We had a battle between me (the Gunslinger), the Barbarian, and the Moon Elf, which the Barbarian very narrowly won thanks to his defensive power activating for the only time in the game and healing him enough to survive my otherwise lethal attack. And since I only had 1 HP at that point, my only hope was that he would fail to roll any sort of attack at all (which is unusual, but possible - I did one turn), but…well, not so much. And the Moon Elf had only gone down the turn before (also to the Barbarian). So it was a close game all around.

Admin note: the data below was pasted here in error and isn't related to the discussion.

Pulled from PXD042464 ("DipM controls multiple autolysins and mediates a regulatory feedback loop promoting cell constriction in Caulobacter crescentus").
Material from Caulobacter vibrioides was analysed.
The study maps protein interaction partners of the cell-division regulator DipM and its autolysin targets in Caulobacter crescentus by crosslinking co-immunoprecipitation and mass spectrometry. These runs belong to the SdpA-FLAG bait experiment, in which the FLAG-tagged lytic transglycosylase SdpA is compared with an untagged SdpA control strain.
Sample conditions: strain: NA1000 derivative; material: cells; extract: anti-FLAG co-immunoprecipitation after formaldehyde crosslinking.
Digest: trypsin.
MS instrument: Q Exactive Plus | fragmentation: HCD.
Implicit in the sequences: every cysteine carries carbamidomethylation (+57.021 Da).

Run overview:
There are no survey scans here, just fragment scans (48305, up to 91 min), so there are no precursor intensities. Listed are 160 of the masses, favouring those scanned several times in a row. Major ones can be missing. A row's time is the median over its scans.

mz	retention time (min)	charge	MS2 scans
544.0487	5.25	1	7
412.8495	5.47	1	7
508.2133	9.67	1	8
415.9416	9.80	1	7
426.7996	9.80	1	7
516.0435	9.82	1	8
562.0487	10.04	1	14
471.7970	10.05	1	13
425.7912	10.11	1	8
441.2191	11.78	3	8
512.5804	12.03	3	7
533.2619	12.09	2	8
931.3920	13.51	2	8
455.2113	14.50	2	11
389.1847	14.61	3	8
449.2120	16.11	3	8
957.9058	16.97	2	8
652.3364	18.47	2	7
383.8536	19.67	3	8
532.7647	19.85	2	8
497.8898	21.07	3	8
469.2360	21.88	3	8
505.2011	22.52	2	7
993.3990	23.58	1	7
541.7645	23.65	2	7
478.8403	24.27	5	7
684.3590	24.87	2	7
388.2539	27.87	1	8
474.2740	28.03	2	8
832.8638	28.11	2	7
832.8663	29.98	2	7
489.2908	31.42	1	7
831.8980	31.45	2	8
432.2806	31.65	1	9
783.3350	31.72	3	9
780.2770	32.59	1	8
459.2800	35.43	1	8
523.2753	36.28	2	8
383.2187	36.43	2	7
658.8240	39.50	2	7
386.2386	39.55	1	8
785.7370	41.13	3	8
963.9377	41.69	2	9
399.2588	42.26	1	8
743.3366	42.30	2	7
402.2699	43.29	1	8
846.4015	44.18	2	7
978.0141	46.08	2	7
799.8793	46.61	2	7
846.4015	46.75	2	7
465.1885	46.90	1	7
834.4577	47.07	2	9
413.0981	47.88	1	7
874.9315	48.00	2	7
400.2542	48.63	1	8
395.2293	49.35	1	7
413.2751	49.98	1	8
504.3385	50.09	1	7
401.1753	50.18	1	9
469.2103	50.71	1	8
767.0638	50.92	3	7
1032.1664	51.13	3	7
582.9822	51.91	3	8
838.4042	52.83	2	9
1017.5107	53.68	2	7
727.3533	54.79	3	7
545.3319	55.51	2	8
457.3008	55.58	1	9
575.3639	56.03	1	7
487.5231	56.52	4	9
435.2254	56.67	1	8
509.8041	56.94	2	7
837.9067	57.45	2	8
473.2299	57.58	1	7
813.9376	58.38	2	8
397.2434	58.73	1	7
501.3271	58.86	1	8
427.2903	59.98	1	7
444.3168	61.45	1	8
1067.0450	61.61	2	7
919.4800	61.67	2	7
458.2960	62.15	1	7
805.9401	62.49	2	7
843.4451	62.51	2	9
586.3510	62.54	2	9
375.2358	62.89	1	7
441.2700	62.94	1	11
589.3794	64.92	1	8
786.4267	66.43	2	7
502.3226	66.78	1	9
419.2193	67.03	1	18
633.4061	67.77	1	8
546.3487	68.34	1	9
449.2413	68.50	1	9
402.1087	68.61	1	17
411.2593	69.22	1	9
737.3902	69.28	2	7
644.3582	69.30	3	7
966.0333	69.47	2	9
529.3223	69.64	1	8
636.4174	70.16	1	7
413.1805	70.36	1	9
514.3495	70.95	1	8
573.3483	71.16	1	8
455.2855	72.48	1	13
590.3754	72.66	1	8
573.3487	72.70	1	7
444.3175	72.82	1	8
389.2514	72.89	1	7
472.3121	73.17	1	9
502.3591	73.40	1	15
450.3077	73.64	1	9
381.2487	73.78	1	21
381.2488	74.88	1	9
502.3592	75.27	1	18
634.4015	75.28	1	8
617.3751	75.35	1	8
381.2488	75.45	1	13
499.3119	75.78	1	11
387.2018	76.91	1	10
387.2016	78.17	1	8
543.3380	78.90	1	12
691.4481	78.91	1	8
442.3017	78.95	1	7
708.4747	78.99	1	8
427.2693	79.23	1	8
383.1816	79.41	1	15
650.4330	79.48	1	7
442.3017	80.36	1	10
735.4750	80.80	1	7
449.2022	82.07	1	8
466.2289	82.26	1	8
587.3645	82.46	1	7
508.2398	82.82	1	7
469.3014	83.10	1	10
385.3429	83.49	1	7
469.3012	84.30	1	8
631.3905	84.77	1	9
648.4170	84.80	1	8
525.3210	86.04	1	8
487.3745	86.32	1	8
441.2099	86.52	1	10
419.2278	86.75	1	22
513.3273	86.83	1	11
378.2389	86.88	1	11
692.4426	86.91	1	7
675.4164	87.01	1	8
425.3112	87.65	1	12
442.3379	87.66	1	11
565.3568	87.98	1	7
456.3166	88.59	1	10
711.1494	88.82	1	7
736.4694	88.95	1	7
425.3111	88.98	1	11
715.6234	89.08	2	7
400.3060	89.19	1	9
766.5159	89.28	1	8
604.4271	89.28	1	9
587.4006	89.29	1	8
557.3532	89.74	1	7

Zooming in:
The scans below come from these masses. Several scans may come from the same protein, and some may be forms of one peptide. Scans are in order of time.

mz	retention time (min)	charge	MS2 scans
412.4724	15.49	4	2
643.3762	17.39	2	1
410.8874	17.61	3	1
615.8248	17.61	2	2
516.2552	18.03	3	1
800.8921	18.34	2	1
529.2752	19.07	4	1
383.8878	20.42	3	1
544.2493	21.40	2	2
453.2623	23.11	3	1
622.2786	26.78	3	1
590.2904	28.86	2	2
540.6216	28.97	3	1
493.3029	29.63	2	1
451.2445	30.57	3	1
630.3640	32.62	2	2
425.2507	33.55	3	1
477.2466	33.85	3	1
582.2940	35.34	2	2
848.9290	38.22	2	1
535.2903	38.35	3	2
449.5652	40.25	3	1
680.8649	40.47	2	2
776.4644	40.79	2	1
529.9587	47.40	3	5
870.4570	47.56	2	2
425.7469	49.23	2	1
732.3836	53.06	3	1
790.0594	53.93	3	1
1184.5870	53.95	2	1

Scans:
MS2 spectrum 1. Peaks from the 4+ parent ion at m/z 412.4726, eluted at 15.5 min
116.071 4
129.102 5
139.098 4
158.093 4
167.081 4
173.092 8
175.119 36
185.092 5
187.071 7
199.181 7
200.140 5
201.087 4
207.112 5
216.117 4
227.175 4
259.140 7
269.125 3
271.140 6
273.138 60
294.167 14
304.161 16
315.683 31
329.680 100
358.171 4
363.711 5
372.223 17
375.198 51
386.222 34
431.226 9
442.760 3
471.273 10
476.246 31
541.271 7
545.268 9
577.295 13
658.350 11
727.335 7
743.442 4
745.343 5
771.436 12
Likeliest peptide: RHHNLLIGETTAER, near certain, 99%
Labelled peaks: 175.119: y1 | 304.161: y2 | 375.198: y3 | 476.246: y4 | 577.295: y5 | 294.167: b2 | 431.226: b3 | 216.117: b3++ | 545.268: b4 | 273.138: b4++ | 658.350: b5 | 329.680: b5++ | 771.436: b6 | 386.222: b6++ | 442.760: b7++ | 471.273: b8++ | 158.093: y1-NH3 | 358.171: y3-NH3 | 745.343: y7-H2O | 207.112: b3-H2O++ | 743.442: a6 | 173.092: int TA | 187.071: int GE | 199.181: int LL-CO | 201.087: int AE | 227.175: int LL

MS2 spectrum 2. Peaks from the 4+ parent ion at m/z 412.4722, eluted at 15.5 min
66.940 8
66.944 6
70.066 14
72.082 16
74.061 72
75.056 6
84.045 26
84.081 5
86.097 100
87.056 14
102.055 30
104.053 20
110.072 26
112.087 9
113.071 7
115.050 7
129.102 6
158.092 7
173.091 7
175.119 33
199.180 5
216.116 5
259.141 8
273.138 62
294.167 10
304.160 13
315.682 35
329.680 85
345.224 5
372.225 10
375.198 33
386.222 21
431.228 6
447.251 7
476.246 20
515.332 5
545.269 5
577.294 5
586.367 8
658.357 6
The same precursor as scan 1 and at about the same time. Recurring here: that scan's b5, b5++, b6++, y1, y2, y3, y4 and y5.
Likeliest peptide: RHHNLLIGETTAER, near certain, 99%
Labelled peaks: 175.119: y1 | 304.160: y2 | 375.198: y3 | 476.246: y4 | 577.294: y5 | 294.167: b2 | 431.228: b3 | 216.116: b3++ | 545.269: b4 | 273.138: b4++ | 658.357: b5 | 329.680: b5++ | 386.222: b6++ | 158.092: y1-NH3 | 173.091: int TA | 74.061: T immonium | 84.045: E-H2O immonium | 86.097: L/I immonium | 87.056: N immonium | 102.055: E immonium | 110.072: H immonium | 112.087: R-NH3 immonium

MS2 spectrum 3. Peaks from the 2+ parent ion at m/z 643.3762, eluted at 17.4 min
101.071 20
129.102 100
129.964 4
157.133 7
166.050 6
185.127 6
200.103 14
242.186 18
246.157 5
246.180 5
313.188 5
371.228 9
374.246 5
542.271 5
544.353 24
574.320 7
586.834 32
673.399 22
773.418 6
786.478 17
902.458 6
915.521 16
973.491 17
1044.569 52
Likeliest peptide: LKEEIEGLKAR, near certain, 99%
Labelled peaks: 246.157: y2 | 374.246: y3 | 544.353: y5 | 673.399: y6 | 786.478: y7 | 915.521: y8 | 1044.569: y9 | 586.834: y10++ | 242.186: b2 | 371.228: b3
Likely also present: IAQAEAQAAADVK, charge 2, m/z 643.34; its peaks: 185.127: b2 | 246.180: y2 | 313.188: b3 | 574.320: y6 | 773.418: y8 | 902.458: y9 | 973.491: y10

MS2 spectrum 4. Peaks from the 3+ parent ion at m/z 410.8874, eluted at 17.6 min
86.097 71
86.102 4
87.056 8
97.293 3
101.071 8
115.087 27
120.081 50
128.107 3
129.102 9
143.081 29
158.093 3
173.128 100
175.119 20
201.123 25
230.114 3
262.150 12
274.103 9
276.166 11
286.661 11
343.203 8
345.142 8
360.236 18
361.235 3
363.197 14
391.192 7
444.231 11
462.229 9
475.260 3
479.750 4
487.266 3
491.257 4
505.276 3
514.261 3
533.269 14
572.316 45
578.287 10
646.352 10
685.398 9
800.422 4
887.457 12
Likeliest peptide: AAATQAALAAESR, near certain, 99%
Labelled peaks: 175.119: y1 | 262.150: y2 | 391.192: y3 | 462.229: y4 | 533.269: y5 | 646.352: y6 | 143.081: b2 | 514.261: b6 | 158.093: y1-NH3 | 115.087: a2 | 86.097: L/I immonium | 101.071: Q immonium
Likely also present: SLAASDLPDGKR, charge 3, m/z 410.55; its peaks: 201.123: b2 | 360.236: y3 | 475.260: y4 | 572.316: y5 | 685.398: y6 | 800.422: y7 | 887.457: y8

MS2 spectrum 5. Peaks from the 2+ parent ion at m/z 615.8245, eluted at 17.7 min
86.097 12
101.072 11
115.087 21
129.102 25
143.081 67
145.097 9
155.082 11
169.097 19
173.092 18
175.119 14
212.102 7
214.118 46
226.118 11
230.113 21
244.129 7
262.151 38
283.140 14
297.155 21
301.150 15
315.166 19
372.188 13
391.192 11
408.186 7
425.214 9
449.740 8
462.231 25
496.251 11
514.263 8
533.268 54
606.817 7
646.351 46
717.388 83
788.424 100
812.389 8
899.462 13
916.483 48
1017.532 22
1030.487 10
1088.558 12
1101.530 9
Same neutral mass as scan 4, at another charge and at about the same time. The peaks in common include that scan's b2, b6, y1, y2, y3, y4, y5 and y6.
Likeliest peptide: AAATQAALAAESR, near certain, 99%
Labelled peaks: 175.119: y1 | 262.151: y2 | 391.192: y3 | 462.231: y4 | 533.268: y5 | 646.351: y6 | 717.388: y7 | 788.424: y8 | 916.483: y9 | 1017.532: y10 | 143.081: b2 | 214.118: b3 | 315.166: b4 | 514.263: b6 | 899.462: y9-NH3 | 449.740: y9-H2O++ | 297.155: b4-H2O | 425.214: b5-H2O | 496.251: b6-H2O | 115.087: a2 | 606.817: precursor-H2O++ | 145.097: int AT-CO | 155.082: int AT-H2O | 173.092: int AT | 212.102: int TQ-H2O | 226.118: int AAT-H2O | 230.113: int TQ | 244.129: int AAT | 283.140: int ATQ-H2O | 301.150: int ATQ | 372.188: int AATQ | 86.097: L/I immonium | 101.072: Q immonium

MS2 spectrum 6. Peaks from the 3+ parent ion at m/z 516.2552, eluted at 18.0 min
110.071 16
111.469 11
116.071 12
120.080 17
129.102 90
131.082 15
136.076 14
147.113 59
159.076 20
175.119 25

Try it! Everyone should be able to say he or she has played Settlers of Catan. It’s like the Monopoly of now-times. Also, otherwise you will not be able to understand how far games have come since the settlers came to Catan.
I dunno, I’ve watched a couple of reviews and it looks pretty awesome to me. But I have a very high tolerance for dry games. Points are good!
Finally got Teotihuacan. If you like Zolkin, or if you like rondel games, you owe it to yourself to play this game. Just brilliant. It takes a round to understand the game, but it plays very fast. Decisions are interesting. I’m curious if pyramids are the strongest strategy in the game, but this is a fantastic medium weight game.
Got gloomhaven for Christmas but haven’t busted into it due to not really having a place to leave it set up. How much table space does it take for solo play? And can it be stupnand restored back into its box pretty easily?